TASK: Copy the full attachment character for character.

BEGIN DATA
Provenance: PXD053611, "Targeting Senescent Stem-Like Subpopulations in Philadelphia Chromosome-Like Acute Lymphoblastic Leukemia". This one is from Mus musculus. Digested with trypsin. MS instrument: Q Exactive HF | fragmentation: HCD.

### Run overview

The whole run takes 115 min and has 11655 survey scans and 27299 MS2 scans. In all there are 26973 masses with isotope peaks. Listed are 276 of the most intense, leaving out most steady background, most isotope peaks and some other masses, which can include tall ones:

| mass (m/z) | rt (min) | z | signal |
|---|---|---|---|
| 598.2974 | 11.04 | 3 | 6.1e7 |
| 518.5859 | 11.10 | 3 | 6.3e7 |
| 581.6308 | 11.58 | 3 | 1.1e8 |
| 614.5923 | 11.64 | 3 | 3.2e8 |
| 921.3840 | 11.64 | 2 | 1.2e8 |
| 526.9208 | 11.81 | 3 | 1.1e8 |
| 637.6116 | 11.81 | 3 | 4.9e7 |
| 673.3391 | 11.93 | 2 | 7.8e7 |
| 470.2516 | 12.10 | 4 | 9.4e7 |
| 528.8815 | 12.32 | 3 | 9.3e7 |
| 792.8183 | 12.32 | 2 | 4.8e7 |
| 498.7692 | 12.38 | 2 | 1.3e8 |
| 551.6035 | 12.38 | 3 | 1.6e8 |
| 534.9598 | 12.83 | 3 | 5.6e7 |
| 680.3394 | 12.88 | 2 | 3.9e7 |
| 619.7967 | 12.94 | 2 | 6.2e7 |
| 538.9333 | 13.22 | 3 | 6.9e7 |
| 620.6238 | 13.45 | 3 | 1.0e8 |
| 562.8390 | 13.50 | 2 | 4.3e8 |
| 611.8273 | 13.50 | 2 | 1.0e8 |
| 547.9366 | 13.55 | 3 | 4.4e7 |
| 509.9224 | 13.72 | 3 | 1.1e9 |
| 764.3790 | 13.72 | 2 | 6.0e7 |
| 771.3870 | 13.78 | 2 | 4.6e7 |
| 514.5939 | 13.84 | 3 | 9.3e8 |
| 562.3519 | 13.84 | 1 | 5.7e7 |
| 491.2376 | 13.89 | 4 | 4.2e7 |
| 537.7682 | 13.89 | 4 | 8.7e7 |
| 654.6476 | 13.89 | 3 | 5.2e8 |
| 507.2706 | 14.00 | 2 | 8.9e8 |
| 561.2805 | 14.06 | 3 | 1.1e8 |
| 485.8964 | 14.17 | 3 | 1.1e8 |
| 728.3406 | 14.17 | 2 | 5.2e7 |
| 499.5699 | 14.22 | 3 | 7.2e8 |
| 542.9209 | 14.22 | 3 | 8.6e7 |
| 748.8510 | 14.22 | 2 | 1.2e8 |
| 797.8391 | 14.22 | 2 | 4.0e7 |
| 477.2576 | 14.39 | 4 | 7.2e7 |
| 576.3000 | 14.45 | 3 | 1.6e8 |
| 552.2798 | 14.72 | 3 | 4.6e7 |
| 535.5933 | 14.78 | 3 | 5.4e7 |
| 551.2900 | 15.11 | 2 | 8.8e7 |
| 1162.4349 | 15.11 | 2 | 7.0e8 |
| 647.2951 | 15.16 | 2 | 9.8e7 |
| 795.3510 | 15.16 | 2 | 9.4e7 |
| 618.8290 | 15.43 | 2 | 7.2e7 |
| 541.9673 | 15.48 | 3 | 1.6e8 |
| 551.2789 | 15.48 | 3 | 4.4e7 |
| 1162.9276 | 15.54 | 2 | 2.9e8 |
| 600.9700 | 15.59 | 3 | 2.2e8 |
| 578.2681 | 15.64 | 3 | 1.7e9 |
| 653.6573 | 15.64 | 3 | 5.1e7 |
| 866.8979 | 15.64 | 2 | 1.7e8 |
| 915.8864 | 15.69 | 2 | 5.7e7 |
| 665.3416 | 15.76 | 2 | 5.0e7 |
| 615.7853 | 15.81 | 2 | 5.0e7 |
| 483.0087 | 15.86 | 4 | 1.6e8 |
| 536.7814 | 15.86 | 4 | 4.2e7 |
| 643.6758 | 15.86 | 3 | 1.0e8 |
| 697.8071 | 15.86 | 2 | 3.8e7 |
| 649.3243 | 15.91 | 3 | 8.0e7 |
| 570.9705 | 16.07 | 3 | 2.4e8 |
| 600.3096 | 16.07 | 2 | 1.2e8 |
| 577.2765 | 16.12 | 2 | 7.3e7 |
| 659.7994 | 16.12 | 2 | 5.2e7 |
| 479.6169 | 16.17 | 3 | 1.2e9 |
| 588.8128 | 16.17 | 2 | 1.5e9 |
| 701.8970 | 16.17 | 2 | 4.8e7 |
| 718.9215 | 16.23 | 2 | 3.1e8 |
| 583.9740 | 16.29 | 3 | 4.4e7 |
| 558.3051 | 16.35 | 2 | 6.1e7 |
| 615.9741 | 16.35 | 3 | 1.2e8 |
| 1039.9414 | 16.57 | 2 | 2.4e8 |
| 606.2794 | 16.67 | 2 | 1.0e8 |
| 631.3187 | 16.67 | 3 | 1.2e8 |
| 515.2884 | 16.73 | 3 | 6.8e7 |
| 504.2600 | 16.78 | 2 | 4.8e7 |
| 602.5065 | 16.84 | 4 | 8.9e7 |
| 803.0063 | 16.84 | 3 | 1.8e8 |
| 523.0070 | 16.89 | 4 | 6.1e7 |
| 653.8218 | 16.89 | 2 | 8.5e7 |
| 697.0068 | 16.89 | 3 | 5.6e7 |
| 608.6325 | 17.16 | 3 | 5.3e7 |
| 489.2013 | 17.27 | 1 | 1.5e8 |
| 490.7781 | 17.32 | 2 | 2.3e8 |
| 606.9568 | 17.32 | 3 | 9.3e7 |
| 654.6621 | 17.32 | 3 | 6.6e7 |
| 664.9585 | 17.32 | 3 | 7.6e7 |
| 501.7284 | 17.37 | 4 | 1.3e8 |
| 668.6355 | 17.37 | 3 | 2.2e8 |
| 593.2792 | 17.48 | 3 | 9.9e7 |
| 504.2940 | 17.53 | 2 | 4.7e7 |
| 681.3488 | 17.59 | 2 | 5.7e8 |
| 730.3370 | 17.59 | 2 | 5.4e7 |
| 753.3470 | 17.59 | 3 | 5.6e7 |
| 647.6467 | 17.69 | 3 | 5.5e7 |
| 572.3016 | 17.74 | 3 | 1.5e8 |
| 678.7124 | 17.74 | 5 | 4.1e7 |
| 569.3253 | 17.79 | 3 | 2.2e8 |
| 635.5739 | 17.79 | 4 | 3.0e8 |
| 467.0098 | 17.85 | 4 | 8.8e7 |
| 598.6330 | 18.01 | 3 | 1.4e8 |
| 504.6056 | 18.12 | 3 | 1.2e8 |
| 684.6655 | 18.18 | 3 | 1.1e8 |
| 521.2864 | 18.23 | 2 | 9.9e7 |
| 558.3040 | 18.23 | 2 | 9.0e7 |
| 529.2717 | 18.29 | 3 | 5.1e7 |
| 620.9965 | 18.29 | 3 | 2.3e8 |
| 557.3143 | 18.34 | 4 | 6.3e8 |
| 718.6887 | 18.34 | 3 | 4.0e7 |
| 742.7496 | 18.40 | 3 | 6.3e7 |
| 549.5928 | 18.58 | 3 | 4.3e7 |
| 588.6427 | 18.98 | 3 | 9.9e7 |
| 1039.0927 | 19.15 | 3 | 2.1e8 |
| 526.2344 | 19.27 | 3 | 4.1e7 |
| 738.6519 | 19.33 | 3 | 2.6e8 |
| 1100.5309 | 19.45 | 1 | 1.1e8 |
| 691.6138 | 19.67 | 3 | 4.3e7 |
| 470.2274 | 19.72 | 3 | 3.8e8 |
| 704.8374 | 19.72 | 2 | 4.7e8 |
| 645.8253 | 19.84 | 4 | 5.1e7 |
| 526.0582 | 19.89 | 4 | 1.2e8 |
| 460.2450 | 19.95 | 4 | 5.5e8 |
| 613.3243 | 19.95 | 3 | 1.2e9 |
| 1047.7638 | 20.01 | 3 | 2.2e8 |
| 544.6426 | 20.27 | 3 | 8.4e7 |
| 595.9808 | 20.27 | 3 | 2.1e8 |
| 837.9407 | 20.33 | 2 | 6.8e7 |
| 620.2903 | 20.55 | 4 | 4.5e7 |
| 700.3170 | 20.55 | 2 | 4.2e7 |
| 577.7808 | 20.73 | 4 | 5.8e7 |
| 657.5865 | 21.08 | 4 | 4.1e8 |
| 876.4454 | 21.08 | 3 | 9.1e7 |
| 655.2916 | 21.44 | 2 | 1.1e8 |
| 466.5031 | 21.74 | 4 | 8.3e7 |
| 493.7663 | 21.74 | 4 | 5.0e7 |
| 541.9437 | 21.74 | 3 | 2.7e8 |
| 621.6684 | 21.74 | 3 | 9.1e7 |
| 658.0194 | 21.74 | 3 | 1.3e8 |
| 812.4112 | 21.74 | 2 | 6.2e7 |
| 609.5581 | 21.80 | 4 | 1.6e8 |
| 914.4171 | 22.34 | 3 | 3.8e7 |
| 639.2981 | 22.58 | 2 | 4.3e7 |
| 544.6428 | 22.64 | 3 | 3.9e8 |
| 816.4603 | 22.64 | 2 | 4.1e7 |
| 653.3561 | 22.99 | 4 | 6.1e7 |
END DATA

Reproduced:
Provenance: PXD053611, "Targeting Senescent Stem-Like Subpopulations in Philadelphia Chromosome-Like Acute Lymphoblastic Leukemia". This one is from Mus musculus. Digested with trypsin. MS instrument: Q Exactive HF | fragmentation: HCD.

### Run overview

The whole run takes 115 min and has 11655 survey scans and 27299 MS2 scans. In all there are 26973 masses with isotope peaks. Listed are 276 of the most intense, leaving out most steady background, most isotope peaks and some other masses, which can include tall ones:

| mass (m/z) | rt (min) | z | signal |
|---|---|---|---|
| 598.2974 | 11.04 | 3 | 6.1e7 |
| 518.5859 | 11.10 | 3 | 6.3e7 |
| 581.6308 | 11.58 | 3 | 1.1e8 |
| 614.5923 | 11.64 | 3 | 3.2e8 |
| 921.3840 | 11.64 | 2 | 1.2e8 |
| 526.9208 | 11.81 | 3 | 1.1e8 |
| 637.6116 | 11.81 | 3 | 4.9e7 |
| 673.3391 | 11.93 | 2 | 7.8e7 |
| 470.2516 | 12.10 | 4 | 9.4e7 |
| 528.8815 | 12.32 | 3 | 9.3e7 |
| 792.8183 | 12.32 | 2 | 4.8e7 |
| 498.7692 | 12.38 | 2 | 1.3e8 |
| 551.6035 | 12.38 | 3 | 1.6e8 |
| 534.9598 | 12.83 | 3 | 5.6e7 |
| 680.3394 | 12.88 | 2 | 3.9e7 |
| 619.7967 | 12.94 | 2 | 6.2e7 |
| 538.9333 | 13.22 | 3 | 6.9e7 |
| 620.6238 | 13.45 | 3 | 1.0e8 |
| 562.8390 | 13.50 | 2 | 4.3e8 |
| 611.8273 | 13.50 | 2 | 1.0e8 |
| 547.9366 | 13.55 | 3 | 4.4e7 |
| 509.9224 | 13.72 | 3 | 1.1e9 |
| 764.3790 | 13.72 | 2 | 6.0e7 |
| 771.3870 | 13.78 | 2 | 4.6e7 |
| 514.5939 | 13.84 | 3 | 9.3e8 |
| 562.3519 | 13.84 | 1 | 5.7e7 |
| 491.2376 | 13.89 | 4 | 4.2e7 |
| 537.7682 | 13.89 | 4 | 8.7e7 |
| 654.6476 | 13.89 | 3 | 5.2e8 |
| 507.2706 | 14.00 | 2 | 8.9e8 |
| 561.2805 | 14.06 | 3 | 1.1e8 |
| 485.8964 | 14.17 | 3 | 1.1e8 |
| 728.3406 | 14.17 | 2 | 5.2e7 |
| 499.5699 | 14.22 | 3 | 7.2e8 |
| 542.9209 | 14.22 | 3 | 8.6e7 |
| 748.8510 | 14.22 | 2 | 1.2e8 |
| 797.8391 | 14.22 | 2 | 4.0e7 |
| 477.2576 | 14.39 | 4 | 7.2e7 |
| 576.3000 | 14.45 | 3 | 1.6e8 |
| 552.2798 | 14.72 | 3 | 4.6e7 |
| 535.5933 | 14.78 | 3 | 5.4e7 |
| 551.2900 | 15.11 | 2 | 8.8e7 |
| 1162.4349 | 15.11 | 2 | 7.0e8 |
| 647.2951 | 15.16 | 2 | 9.8e7 |
| 795.3510 | 15.16 | 2 | 9.4e7 |
| 618.8290 | 15.43 | 2 | 7.2e7 |
| 541.9673 | 15.48 | 3 | 1.6e8 |
| 551.2789 | 15.48 | 3 | 4.4e7 |
| 1162.9276 | 15.54 | 2 | 2.9e8 |
| 600.9700 | 15.59 | 3 | 2.2e8 |
| 578.2681 | 15.64 | 3 | 1.7e9 |
| 653.6573 | 15.64 | 3 | 5.1e7 |
| 866.8979 | 15.64 | 2 | 1.7e8 |
| 915.8864 | 15.69 | 2 | 5.7e7 |
| 665.3416 | 15.76 | 2 | 5.0e7 |
| 615.7853 | 15.81 | 2 | 5.0e7 |
| 483.0087 | 15.86 | 4 | 1.6e8 |
| 536.7814 | 15.86 | 4 | 4.2e7 |
| 643.6758 | 15.86 | 3 | 1.0e8 |
| 697.8071 | 15.86 | 2 | 3.8e7 |
| 649.3243 | 15.91 | 3 | 8.0e7 |
| 570.9705 | 16.07 | 3 | 2.4e8 |
| 600.3096 | 16.07 | 2 | 1.2e8 |
| 577.2765 | 16.12 | 2 | 7.3e7 |
| 659.7994 | 16.12 | 2 | 5.2e7 |
| 479.6169 | 16.17 | 3 | 1.2e9 |
| 588.8128 | 16.17 | 2 | 1.5e9 |
| 701.8970 | 16.17 | 2 | 4.8e7 |
| 718.9215 | 16.23 | 2 | 3.1e8 |
| 583.9740 | 16.29 | 3 | 4.4e7 |
| 558.3051 | 16.35 | 2 | 6.1e7 |
| 615.9741 | 16.35 | 3 | 1.2e8 |
| 1039.9414 | 16.57 | 2 | 2.4e8 |
| 606.2794 | 16.67 | 2 | 1.0e8 |
| 631.3187 | 16.67 | 3 | 1.2e8 |
| 515.2884 | 16.73 | 3 | 6.8e7 |
| 504.2600 | 16.78 | 2 | 4.8e7 |
| 602.5065 | 16.84 | 4 | 8.9e7 |
| 803.0063 | 16.84 | 3 | 1.8e8 |
| 523.0070 | 16.89 | 4 | 6.1e7 |
| 653.8218 | 16.89 | 2 | 8.5e7 |
| 697.0068 | 16.89 | 3 | 5.6e7 |
| 608.6325 | 17.16 | 3 | 5.3e7 |
| 489.2013 | 17.27 | 1 | 1.5e8 |
| 490.7781 | 17.32 | 2 | 2.3e8 |
| 606.9568 | 17.32 | 3 | 9.3e7 |
| 654.6621 | 17.32 | 3 | 6.6e7 |
| 664.9585 | 17.32 | 3 | 7.6e7 |
| 501.7284 | 17.37 | 4 | 1.3e8 |
| 668.6355 | 17.37 | 3 | 2.2e8 |
| 593.2792 | 17.48 | 3 | 9.9e7 |
| 504.2940 | 17.53 | 2 | 4.7e7 |
| 681.3488 | 17.59 | 2 | 5.7e8 |
| 730.3370 | 17.59 | 2 | 5.4e7 |
| 753.3470 | 17.59 | 3 | 5.6e7 |
| 647.6467 | 17.69 | 3 | 5.5e7 |
| 572.3016 | 17.74 | 3 | 1.5e8 |
| 678.7124 | 17.74 | 5 | 4.1e7 |
| 569.3253 | 17.79 | 3 | 2.2e8 |
| 635.5739 | 17.79 | 4 | 3.0e8 |
| 467.0098 | 17.85 | 4 | 8.8e7 |
| 598.6330 | 18.01 | 3 | 1.4e8 |
| 504.6056 | 18.12 | 3 | 1.2e8 |
| 684.6655 | 18.18 | 3 | 1.1e8 |
| 521.2864 | 18.23 | 2 | 9.9e7 |
| 558.3040 | 18.23 | 2 | 9.0e7 |
| 529.2717 | 18.29 | 3 | 5.1e7 |
| 620.9965 | 18.29 | 3 | 2.3e8 |
| 557.3143 | 18.34 | 4 | 6.3e8 |
| 718.6887 | 18.34 | 3 | 4.0e7 |
| 742.7496 | 18.40 | 3 | 6.3e7 |
| 549.5928 | 18.58 | 3 | 4.3e7 |
| 588.6427 | 18.98 | 3 | 9.9e7 |
| 1039.0927 | 19.15 | 3 | 2.1e8 |
| 526.2344 | 19.27 | 3 | 4.1e7 |
| 738.6519 | 19.33 | 3 | 2.6e8 |
| 1100.5309 | 19.45 | 1 | 1.1e8 |
| 691.6138 | 19.67 | 3 | 4.3e7 |
| 470.2274 | 19.72 | 3 | 3.8e8 |
| 704.8374 | 19.72 | 2 | 4.7e8 |
| 645.8253 | 19.84 | 4 | 5.1e7 |
| 526.0582 | 19.89 | 4 | 1.2e8 |
| 460.2450 | 19.95 | 4 | 5.5e8 |
| 613.3243 | 19.95 | 3 | 1.2e9 |
| 1047.7638 | 20.01 | 3 | 2.2e8 |
| 544.6426 | 20.27 | 3 | 8.4e7 |
| 595.9808 | 20.27 | 3 | 2.1e8 |
| 837.9407 | 20.33 | 2 | 6.8e7 |
| 620.2903 | 20.55 | 4 | 4.5e7 |
| 700.3170 | 20.55 | 2 | 4.2e7 |
| 577.7808 | 20.73 | 4 | 5.8e7 |
| 657.5865 | 21.08 | 4 | 4.1e8 |
| 876.4454 | 21.08 | 3 | 9.1e7 |
| 655.2916 | 21.44 | 2 | 1.1e8 |
| 466.5031 | 21.74 | 4 | 8.3e7 |
| 493.7663 | 21.74 | 4 | 5.0e7 |
| 541.9437 | 21.74 | 3 | 2.7e8 |
| 621.6684 | 21.74 | 3 | 9.1e7 |
| 658.0194 | 21.74 | 3 | 1.3e8 |
| 812.4112 | 21.74 | 2 | 6.2e7 |
| 609.5581 | 21.80 | 4 | 1.6e8 |
| 914.4171 | 22.34 | 3 | 3.8e7 |
| 639.2981 | 22.58 | 2 | 4.3e7 |
| 544.6428 | 22.64 | 3 | 3.9e8 |
| 816.4603 | 22.64 | 2 | 4.1e7 |
| 653.3561 | 22.99 | 4 | 6.1e7 |